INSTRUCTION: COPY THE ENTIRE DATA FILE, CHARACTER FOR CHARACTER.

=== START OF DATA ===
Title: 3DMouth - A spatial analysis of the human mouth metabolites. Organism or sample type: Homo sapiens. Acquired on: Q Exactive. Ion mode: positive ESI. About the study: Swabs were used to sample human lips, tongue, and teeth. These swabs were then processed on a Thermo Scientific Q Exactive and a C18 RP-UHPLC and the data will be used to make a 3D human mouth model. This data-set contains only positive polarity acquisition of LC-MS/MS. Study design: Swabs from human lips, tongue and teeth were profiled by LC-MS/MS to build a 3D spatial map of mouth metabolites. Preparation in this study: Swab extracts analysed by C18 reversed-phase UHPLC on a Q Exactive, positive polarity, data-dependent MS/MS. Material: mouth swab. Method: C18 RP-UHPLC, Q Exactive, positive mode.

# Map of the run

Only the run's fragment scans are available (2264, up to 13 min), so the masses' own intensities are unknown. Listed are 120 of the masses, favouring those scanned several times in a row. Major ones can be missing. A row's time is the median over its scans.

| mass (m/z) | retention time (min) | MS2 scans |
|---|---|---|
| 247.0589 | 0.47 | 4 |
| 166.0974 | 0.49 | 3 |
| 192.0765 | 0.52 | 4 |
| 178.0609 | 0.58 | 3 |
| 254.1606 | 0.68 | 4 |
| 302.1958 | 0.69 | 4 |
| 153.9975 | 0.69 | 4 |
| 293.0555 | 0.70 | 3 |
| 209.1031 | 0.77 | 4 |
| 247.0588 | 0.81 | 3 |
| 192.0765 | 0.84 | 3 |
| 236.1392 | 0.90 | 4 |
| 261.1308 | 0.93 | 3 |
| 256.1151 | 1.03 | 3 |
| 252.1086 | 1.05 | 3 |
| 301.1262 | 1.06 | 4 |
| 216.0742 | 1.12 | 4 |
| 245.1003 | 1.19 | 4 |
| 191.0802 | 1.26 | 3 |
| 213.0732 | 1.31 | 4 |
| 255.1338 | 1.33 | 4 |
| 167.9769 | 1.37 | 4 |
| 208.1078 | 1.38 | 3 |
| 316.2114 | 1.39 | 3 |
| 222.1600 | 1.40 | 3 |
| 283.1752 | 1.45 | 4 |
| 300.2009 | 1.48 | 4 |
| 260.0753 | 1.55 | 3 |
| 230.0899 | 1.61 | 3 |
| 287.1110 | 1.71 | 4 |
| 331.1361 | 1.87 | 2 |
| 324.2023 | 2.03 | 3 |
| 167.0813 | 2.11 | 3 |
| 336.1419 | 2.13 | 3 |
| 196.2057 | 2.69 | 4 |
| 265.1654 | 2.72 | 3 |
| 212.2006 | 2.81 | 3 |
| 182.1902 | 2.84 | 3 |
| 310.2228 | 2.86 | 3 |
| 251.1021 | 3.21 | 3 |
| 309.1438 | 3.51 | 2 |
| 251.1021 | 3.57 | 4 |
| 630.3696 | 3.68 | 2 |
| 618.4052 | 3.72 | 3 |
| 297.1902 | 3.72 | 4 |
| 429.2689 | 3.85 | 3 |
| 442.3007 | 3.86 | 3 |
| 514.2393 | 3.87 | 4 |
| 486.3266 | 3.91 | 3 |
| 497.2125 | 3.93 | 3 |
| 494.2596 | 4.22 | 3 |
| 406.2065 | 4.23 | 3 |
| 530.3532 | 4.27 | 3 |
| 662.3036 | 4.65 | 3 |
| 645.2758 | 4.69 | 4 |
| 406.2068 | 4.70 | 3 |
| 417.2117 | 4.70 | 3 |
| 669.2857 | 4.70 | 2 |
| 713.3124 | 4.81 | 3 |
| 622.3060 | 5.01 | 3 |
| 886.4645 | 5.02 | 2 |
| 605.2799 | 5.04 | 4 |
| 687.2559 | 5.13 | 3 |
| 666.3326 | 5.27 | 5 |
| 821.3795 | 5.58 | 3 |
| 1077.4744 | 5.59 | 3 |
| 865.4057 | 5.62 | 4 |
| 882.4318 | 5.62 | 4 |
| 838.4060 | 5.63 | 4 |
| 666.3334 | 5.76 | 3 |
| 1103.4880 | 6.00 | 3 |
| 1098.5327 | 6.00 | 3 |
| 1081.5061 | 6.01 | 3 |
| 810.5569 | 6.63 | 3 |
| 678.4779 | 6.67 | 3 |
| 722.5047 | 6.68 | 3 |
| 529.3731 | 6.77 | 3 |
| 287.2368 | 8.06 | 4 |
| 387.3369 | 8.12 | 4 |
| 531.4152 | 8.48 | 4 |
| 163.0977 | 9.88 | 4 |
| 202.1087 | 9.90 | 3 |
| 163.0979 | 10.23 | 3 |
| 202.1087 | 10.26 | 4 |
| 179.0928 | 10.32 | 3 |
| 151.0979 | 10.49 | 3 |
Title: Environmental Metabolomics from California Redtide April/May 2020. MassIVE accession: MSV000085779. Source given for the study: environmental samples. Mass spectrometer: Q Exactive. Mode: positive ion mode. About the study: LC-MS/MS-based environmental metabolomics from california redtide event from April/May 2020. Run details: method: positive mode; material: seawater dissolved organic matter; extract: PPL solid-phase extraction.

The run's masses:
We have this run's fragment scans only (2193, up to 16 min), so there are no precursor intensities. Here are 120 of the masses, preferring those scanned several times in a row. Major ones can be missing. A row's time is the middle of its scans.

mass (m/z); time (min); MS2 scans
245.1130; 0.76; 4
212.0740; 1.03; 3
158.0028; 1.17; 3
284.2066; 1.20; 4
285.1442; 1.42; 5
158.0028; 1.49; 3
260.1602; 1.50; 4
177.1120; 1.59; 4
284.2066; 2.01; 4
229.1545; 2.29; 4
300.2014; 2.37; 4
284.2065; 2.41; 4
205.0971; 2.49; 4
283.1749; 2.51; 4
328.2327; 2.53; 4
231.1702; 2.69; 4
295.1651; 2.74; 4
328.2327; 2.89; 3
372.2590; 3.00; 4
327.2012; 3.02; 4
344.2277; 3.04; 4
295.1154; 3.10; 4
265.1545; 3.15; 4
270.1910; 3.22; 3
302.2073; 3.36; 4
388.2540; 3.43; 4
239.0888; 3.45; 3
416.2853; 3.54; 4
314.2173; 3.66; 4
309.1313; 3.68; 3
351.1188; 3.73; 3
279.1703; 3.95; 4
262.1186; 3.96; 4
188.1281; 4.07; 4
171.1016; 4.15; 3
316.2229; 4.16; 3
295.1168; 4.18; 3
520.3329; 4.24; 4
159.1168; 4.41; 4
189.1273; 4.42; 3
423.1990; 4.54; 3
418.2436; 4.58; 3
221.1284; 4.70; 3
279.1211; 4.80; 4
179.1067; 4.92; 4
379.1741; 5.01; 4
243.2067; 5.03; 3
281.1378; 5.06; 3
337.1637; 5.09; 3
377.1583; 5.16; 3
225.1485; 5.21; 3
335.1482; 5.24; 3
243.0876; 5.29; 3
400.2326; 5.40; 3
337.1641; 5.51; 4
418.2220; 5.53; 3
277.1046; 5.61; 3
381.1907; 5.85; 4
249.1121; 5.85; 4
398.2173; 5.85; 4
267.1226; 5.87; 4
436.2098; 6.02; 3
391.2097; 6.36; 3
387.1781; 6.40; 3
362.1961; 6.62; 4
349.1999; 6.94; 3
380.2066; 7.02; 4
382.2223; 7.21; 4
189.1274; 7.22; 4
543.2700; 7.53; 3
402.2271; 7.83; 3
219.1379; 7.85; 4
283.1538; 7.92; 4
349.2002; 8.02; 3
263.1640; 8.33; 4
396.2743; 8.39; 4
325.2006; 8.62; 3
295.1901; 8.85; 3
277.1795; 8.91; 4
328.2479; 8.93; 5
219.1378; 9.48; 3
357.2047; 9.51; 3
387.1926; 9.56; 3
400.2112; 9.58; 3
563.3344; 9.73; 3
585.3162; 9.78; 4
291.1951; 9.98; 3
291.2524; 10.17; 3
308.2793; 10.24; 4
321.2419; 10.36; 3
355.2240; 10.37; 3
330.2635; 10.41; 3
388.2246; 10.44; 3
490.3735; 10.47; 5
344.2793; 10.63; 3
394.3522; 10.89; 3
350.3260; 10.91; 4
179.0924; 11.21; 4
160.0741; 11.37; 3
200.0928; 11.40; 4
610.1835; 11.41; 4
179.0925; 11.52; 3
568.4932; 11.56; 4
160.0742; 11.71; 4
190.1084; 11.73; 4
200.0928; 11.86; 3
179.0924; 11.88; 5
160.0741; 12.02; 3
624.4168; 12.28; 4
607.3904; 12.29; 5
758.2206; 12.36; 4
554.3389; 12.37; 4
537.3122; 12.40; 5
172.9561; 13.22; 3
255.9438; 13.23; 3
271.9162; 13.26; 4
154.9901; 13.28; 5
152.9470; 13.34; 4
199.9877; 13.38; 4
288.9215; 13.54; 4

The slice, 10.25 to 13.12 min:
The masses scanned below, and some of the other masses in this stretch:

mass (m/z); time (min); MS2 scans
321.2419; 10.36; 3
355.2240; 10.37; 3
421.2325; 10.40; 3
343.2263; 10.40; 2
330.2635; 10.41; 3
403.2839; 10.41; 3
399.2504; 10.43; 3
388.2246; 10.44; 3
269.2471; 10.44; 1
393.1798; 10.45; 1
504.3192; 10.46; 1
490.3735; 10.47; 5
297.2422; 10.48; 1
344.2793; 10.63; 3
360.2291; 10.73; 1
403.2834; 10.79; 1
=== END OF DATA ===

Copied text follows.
Title: 3DMouth - A spatial analysis of the human mouth metabolites. Organism or sample type: Homo sapiens. Acquired on: Q Exactive. Ion mode: positive ESI. About the study: Swabs were used to sample human lips, tongue, and teeth. These swabs were then processed on a Thermo Scientific Q Exactive and a C18 RP-UHPLC and the data will be used to make a 3D human mouth model. This data-set contains only positive polarity acquisition of LC-MS/MS. Study design: Swabs from human lips, tongue and teeth were profiled by LC-MS/MS to build a 3D spatial map of mouth metabolites. Preparation in this study: Swab extracts analysed by C18 reversed-phase UHPLC on a Q Exactive, positive polarity, data-dependent MS/MS. Material: mouth swab. Method: C18 RP-UHPLC, Q Exactive, positive mode.

# Map of the run

Only the run's fragment scans are available (2264, up to 13 min), so the masses' own intensities are unknown. Listed are 120 of the masses, favouring those scanned several times in a row. Major ones can be missing. A row's time is the median over its scans.

| mass (m/z) | retention time (min) | MS2 scans |
|---|---|---|
| 247.0589 | 0.47 | 4 |
| 166.0974 | 0.49 | 3 |
| 192.0765 | 0.52 | 4 |
| 178.0609 | 0.58 | 3 |
| 254.1606 | 0.68 | 4 |
| 302.1958 | 0.69 | 4 |
| 153.9975 | 0.69 | 4 |
| 293.0555 | 0.70 | 3 |
| 209.1031 | 0.77 | 4 |
| 247.0588 | 0.81 | 3 |
| 192.0765 | 0.84 | 3 |
| 236.1392 | 0.90 | 4 |
| 261.1308 | 0.93 | 3 |
| 256.1151 | 1.03 | 3 |
| 252.1086 | 1.05 | 3 |
| 301.1262 | 1.06 | 4 |
| 216.0742 | 1.12 | 4 |
| 245.1003 | 1.19 | 4 |
| 191.0802 | 1.26 | 3 |
| 213.0732 | 1.31 | 4 |
| 255.1338 | 1.33 | 4 |
| 167.9769 | 1.37 | 4 |
| 208.1078 | 1.38 | 3 |
| 316.2114 | 1.39 | 3 |
| 222.1600 | 1.40 | 3 |
| 283.1752 | 1.45 | 4 |
| 300.2009 | 1.48 | 4 |
| 260.0753 | 1.55 | 3 |
| 230.0899 | 1.61 | 3 |
| 287.1110 | 1.71 | 4 |
| 331.1361 | 1.87 | 2 |
| 324.2023 | 2.03 | 3 |
| 167.0813 | 2.11 | 3 |
| 336.1419 | 2.13 | 3 |
| 196.2057 | 2.69 | 4 |
| 265.1654 | 2.72 | 3 |
| 212.2006 | 2.81 | 3 |
| 182.1902 | 2.84 | 3 |
| 310.2228 | 2.86 | 3 |
| 251.1021 | 3.21 | 3 |
| 309.1438 | 3.51 | 2 |
| 251.1021 | 3.57 | 4 |
| 630.3696 | 3.68 | 2 |
| 618.4052 | 3.72 | 3 |
| 297.1902 | 3.72 | 4 |
| 429.2689 | 3.85 | 3 |
| 442.3007 | 3.86 | 3 |
| 514.2393 | 3.87 | 4 |
| 486.3266 | 3.91 | 3 |
| 497.2125 | 3.93 | 3 |
| 494.2596 | 4.22 | 3 |
| 406.2065 | 4.23 | 3 |
| 530.3532 | 4.27 | 3 |
| 662.3036 | 4.65 | 3 |
| 645.2758 | 4.69 | 4 |
| 406.2068 | 4.70 | 3 |
| 417.2117 | 4.70 | 3 |
| 669.2857 | 4.70 | 2 |
| 713.3124 | 4.81 | 3 |
| 622.3060 | 5.01 | 3 |
| 886.4645 | 5.02 | 2 |
| 605.2799 | 5.04 | 4 |
| 687.2559 | 5.13 | 3 |
| 666.3326 | 5.27 | 5 |
| 821.3795 | 5.58 | 3 |
| 1077.4744 | 5.59 | 3 |
| 865.4057 | 5.62 | 4 |
| 882.4318 | 5.62 | 4 |
| 838.4060 | 5.63 | 4 |
| 666.3334 | 5.76 | 3 |
| 1103.4880 | 6.00 | 3 |
| 1098.5327 | 6.00 | 3 |
| 1081.5061 | 6.01 | 3 |
| 810.5569 | 6.63 | 3 |
| 678.4779 | 6.67 | 3 |
| 722.5047 | 6.68 | 3 |
| 529.3731 | 6.77 | 3 |
| 287.2368 | 8.06 | 4 |
| 387.3369 | 8.12 | 4 |
| 531.4152 | 8.48 | 4 |
| 163.0977 | 9.88 | 4 |
| 202.1087 | 9.90 | 3 |
| 163.0979 | 10.23 | 3 |
| 202.1087 | 10.26 | 4 |
| 179.0928 | 10.32 | 3 |
| 151.0979 | 10.49 | 3 |
Title: Environmental Metabolomics from California Redtide April/May 2020. MassIVE accession: MSV000085779. Source given for the study: environmental samples. Mass spectrometer: Q Exactive. Mode: positive ion mode. About the study: LC-MS/MS-based environmental metabolomics from california redtide event from April/May 2020. Run details: method: positive mode; material: seawater dissolved organic matter; extract: PPL solid-phase extraction.

The run's masses:
We have this run's fragment scans only (2193, up to 16 min), so there are no precursor intensities. Here are 120 of the masses, preferring those scanned several times in a row. Major ones can be missing. A row's time is the middle of its scans.

mass (m/z); time (min); MS2 scans
245.1130; 0.76; 4
212.0740; 1.03; 3
158.0028; 1.17; 3
284.2066; 1.20; 4
285.1442; 1.42; 5
158.0028; 1.49; 3
260.1602; 1.50; 4
177.1120; 1.59; 4
284.2066; 2.01; 4
229.1545; 2.29; 4
300.2014; 2.37; 4
284.2065; 2.41; 4
205.0971; 2.49; 4
283.1749; 2.51; 4
328.2327; 2.53; 4
231.1702; 2.69; 4
295.1651; 2.74; 4
328.2327; 2.89; 3
372.2590; 3.00; 4
327.2012; 3.02; 4
344.2277; 3.04; 4
295.1154; 3.10; 4
265.1545; 3.15; 4
270.1910; 3.22; 3
302.2073; 3.36; 4
388.2540; 3.43; 4
239.0888; 3.45; 3
416.2853; 3.54; 4
314.2173; 3.66; 4
309.1313; 3.68; 3
351.1188; 3.73; 3
279.1703; 3.95; 4
262.1186; 3.96; 4
188.1281; 4.07; 4
171.1016; 4.15; 3
316.2229; 4.16; 3
295.1168; 4.18; 3
520.3329; 4.24; 4
159.1168; 4.41; 4
189.1273; 4.42; 3
423.1990; 4.54; 3
418.2436; 4.58; 3
221.1284; 4.70; 3
279.1211; 4.80; 4
179.1067; 4.92; 4
379.1741; 5.01; 4
243.2067; 5.03; 3
281.1378; 5.06; 3
337.1637; 5.09; 3
377.1583; 5.16; 3
225.1485; 5.21; 3
335.1482; 5.24; 3
243.0876; 5.29; 3
400.2326; 5.40; 3
337.1641; 5.51; 4
418.2220; 5.53; 3
277.1046; 5.61; 3
381.1907; 5.85; 4
249.1121; 5.85; 4
398.2173; 5.85; 4
267.1226; 5.87; 4
436.2098; 6.02; 3
391.2097; 6.36; 3
387.1781; 6.40; 3
362.1961; 6.62; 4
349.1999; 6.94; 3
380.2066; 7.02; 4
382.2223; 7.21; 4
189.1274; 7.22; 4
543.2700; 7.53; 3
402.2271; 7.83; 3
219.1379; 7.85; 4
283.1538; 7.92; 4
349.2002; 8.02; 3
263.1640; 8.33; 4
396.2743; 8.39; 4
325.2006; 8.62; 3
295.1901; 8.85; 3
277.1795; 8.91; 4
328.2479; 8.93; 5
219.1378; 9.48; 3
357.2047; 9.51; 3
387.1926; 9.56; 3
400.2112; 9.58; 3
563.3344; 9.73; 3
585.3162; 9.78; 4
291.1951; 9.98; 3
291.2524; 10.17; 3
308.2793; 10.24; 4
321.2419; 10.36; 3
355.2240; 10.37; 3
330.2635; 10.41; 3
388.2246; 10.44; 3
490.3735; 10.47; 5
344.2793; 10.63; 3
394.3522; 10.89; 3
350.3260; 10.91; 4
179.0924; 11.21; 4
160.0741; 11.37; 3
200.0928; 11.40; 4
610.1835; 11.41; 4
179.0925; 11.52; 3
568.4932; 11.56; 4
160.0742; 11.71; 4
190.1084; 11.73; 4
200.0928; 11.86; 3
179.0924; 11.88; 5
160.0741; 12.02; 3
624.4168; 12.28; 4
607.3904; 12.29; 5
758.2206; 12.36; 4
554.3389; 12.37; 4
537.3122; 12.40; 5
172.9561; 13.22; 3
255.9438; 13.23; 3
271.9162; 13.26; 4
154.9901; 13.28; 5
152.9470; 13.34; 4
199.9877; 13.38; 4
288.9215; 13.54; 4

The slice, 10.25 to 13.12 min:
The masses scanned below, and some of the other masses in this stretch:

mass (m/z); time (min); MS2 scans
321.2419; 10.36; 3
355.2240; 10.37; 3
421.2325; 10.40; 3
343.2263; 10.40; 2
330.2635; 10.41; 3
403.2839; 10.41; 3
399.2504; 10.43; 3
388.2246; 10.44; 3
269.2471; 10.44; 1
393.1798; 10.45; 1
504.3192; 10.46; 1
490.3735; 10.47; 5
297.2422; 10.48; 1
344.2793; 10.63; 3
360.2291; 10.73; 1
403.2834; 10.79; 1